The Invisalign system is a series of clear trays called aligners that are generated by computer simulation to gradually move teeth. Dr. Shireen will work on your virtual model to design your series of trays that will comfortably move your teeth in a short period of time. Invisalign is a wonderful cosmetic option for adults and teenagers. Contact us today to see if you can achieve an Invisalign smile – and read more here.

Life With Braces

Eating With Braces

There will be a small learning curve to eating with braces. Most people learn quick and it becomes second nature. Avoid sticky, gooey, crunchy items like toffees, ice, or jolly ranchers. It is always advisable to start with soft foods to go through an adjustment phase and then progressively incorporate regular foods on a daily basis. Being careful with your new braces allows treatment to progress efficiently.

Foods to Avoid

Please avoid these foods while wearing braces.
  • Sticky: Gum, caramel, tootsie rolls, peanut butter, toffee, taffy, granola bars, frozen candy bars
  • Hard: Apples, carrots and other raw vegetables, chewing ice, nuts
  • Crunchy: Popcorn, chips, hard tacos, celery
  • Tough: Bagels, corn on the cob, sandwiches, steak, ribs, beef jerky

General Soreness

Braces do not hurt, however soreness is expected. You will experience this for a few days when your braces are first placed and then for a day or so after each adjustment. We recommend you use an OTC pain reliever and a salt water rinse to deal with the discomfort. If the appliance is causing irritation, cover that part with dental wax. Do not hesitate to contact us with any questions or concerns.

Loosening of Teeth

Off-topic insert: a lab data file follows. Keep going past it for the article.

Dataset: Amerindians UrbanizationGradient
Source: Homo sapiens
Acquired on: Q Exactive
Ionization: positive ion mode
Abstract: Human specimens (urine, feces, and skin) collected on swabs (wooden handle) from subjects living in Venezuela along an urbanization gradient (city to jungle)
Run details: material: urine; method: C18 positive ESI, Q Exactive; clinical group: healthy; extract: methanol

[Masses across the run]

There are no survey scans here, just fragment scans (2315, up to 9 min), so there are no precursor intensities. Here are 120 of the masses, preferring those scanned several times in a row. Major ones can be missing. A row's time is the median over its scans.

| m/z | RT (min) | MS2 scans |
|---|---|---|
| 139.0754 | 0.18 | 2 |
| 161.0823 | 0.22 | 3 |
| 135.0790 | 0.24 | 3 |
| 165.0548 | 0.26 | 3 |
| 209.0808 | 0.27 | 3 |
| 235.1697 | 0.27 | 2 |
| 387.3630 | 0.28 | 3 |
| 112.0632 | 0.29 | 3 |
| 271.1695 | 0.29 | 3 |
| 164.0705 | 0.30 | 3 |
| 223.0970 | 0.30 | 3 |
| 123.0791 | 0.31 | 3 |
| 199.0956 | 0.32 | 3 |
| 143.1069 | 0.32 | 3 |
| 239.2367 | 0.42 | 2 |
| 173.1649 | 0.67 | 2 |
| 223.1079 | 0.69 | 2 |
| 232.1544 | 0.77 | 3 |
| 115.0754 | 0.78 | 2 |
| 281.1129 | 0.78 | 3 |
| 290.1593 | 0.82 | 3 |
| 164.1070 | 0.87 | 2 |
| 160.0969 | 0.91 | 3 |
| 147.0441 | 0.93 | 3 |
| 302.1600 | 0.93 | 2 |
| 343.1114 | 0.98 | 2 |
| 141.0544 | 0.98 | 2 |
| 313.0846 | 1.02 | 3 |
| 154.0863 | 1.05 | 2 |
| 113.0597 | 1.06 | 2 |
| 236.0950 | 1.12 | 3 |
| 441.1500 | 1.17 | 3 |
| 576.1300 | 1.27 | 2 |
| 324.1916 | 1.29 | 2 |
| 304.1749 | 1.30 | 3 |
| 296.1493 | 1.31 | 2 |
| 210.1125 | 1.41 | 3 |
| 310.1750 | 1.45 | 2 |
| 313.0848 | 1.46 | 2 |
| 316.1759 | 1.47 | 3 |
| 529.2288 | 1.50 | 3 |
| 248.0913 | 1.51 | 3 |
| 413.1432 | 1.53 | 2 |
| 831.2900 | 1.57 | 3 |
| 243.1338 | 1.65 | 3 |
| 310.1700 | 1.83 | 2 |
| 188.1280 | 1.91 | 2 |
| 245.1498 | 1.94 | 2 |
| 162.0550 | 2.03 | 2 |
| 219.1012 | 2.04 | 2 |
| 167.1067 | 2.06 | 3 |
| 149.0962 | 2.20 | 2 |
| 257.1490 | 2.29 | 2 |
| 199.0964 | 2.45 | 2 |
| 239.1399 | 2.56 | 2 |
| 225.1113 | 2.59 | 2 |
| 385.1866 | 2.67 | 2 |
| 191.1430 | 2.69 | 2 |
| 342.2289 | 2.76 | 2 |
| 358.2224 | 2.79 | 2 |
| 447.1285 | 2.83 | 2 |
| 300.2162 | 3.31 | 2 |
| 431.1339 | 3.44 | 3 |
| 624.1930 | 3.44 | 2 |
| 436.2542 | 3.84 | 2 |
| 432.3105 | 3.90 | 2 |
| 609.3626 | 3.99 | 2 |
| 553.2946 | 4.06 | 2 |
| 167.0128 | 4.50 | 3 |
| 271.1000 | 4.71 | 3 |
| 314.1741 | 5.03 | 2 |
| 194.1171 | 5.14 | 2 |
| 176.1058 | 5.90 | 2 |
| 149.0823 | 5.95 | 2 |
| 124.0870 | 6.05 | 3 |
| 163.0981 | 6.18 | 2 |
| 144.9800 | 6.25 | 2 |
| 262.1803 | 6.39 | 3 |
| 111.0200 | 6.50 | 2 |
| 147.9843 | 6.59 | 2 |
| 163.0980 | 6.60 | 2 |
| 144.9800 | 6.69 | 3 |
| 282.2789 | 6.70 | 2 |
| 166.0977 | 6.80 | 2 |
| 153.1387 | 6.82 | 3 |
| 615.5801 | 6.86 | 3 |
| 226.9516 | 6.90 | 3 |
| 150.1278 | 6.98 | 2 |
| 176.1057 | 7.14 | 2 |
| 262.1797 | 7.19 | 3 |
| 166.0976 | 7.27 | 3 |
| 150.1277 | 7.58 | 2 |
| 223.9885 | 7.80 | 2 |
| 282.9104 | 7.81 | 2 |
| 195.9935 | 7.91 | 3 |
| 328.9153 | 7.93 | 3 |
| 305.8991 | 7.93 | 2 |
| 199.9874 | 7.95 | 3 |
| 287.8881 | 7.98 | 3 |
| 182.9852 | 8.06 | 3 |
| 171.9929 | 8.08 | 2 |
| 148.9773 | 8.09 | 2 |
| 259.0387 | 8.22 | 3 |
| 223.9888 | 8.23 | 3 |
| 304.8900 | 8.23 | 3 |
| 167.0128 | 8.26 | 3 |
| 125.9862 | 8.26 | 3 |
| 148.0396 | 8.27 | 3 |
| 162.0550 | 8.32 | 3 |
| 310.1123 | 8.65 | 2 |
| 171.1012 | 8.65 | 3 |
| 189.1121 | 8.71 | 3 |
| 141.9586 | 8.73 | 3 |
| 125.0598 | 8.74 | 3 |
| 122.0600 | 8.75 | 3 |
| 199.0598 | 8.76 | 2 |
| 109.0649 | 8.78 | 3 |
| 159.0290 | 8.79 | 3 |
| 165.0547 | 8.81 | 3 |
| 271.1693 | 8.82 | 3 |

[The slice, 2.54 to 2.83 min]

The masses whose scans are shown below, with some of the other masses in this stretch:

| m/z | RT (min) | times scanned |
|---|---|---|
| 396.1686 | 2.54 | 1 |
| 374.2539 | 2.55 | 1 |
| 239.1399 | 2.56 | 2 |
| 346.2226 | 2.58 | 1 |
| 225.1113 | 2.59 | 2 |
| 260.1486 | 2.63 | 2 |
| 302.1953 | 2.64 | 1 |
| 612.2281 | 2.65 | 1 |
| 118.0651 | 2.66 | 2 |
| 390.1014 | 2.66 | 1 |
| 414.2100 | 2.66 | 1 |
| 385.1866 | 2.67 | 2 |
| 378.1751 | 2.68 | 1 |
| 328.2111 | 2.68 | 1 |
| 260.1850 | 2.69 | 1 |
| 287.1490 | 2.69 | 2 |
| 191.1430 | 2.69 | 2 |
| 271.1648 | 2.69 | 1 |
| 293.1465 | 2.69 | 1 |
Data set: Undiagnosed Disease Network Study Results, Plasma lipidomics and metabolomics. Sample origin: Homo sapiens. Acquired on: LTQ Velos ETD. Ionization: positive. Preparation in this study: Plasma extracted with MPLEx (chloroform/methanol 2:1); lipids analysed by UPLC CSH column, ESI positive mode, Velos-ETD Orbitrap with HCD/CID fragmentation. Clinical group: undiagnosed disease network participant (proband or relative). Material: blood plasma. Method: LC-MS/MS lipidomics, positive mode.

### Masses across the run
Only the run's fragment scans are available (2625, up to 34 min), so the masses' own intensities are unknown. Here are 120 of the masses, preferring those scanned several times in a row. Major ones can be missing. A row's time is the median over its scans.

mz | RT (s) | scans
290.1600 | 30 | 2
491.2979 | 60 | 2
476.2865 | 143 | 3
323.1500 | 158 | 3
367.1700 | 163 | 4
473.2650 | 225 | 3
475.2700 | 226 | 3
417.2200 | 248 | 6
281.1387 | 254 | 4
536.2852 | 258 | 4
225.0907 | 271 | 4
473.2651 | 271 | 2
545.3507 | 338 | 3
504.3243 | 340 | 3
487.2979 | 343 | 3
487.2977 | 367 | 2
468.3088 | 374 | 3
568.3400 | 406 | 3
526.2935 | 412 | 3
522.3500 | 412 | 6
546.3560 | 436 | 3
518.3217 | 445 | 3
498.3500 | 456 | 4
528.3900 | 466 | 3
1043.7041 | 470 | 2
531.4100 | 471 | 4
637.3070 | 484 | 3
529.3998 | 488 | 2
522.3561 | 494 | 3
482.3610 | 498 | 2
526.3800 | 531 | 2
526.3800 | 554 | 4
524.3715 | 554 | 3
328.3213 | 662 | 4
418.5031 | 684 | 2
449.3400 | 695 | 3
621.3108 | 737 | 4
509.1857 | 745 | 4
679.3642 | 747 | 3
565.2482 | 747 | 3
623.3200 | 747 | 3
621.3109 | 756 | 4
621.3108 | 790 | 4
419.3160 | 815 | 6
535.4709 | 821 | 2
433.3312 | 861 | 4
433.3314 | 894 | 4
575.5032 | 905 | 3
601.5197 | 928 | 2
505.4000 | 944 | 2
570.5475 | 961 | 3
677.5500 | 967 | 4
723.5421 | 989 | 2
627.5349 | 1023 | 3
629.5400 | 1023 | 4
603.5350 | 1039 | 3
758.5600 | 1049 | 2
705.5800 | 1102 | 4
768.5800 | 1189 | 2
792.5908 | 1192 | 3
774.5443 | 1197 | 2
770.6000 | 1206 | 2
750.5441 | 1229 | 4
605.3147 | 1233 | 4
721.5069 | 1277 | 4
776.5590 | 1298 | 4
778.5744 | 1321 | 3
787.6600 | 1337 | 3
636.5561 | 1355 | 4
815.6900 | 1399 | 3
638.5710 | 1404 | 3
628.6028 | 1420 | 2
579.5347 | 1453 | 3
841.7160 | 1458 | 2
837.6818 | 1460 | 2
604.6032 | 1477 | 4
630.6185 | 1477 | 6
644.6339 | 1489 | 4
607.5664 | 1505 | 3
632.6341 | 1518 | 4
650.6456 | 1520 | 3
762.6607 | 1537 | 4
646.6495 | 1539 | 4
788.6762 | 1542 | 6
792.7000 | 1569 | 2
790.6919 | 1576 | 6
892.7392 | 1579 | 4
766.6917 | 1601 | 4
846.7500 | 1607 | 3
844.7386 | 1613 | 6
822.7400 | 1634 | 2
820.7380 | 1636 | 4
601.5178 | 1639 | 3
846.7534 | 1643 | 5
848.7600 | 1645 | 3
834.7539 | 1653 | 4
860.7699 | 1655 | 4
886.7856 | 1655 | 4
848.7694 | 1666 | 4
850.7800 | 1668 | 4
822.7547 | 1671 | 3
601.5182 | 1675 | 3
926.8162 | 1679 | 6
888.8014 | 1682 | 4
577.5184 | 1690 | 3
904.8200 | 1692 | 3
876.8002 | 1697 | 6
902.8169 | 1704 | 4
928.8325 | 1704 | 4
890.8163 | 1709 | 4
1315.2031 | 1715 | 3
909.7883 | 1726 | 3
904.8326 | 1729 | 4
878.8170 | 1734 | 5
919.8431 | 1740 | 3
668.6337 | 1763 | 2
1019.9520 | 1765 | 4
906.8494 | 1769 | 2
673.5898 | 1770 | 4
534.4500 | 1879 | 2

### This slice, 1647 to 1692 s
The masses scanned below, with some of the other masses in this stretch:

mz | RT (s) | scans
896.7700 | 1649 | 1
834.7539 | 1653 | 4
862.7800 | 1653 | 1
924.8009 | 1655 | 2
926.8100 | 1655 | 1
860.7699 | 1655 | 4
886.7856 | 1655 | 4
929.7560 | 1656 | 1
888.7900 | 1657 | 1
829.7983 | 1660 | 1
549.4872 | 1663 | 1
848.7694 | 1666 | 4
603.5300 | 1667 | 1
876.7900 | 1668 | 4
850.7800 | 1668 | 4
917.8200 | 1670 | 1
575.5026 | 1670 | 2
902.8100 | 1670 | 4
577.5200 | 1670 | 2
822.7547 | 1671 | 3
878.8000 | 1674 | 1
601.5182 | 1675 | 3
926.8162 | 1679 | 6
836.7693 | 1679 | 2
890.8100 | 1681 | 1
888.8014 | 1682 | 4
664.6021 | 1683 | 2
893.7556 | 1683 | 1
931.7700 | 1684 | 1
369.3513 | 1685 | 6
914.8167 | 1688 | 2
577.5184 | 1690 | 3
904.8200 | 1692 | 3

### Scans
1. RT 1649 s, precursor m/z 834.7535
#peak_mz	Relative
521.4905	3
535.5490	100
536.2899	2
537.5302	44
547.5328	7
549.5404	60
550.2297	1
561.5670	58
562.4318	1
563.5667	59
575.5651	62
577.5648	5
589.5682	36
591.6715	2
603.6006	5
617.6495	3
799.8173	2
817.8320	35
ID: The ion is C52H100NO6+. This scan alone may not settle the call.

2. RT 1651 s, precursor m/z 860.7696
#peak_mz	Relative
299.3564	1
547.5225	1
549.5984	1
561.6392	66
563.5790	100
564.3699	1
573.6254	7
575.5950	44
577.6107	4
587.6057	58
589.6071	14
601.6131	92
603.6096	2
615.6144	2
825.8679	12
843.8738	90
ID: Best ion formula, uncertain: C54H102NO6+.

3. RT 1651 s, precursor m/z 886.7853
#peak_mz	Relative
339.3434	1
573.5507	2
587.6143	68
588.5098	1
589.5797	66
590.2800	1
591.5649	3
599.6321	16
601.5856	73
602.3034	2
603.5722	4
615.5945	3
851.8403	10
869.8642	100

Part of the process of creating your new, beautiful smile is moving your teeth; to move them, they need to loosen up first. “Loose teeth” are a natural part of the process. Once your teeth are in the right place, they will settle into their new position.

Loose Wire, Bracket or Band

Besides some soreness, it is normal to expect some loosening of teeth. That is essentially how teeth move, so do not be alarmed. Wires and brackets can also come loose. When they do, give us a call. If you have a loose wire, you can try to push it back into place with the eraser end of a pencil until you can see us. If a part comes off, save it and bring it to the appointment. Please use wax as needed to help with any discomfort, and we will be happy to see you to resolve the issue.

Care of Appliances & Brushing

The goal with orthodontic treatment is to achieve a beautiful straight smile with a functional bite, and maintain the overall health of your teeth and gums. To that effect it is very important to brush and floss diligently during your treatment and continue your cleaning appointments with your general dentist. An electric toothbrush helps remove plaque effectively and diligent flossing or use of a Waterpik will help prevent cavities in between your teeth. Let us know if a demonstration of proper technique is required, and we will be happy to help.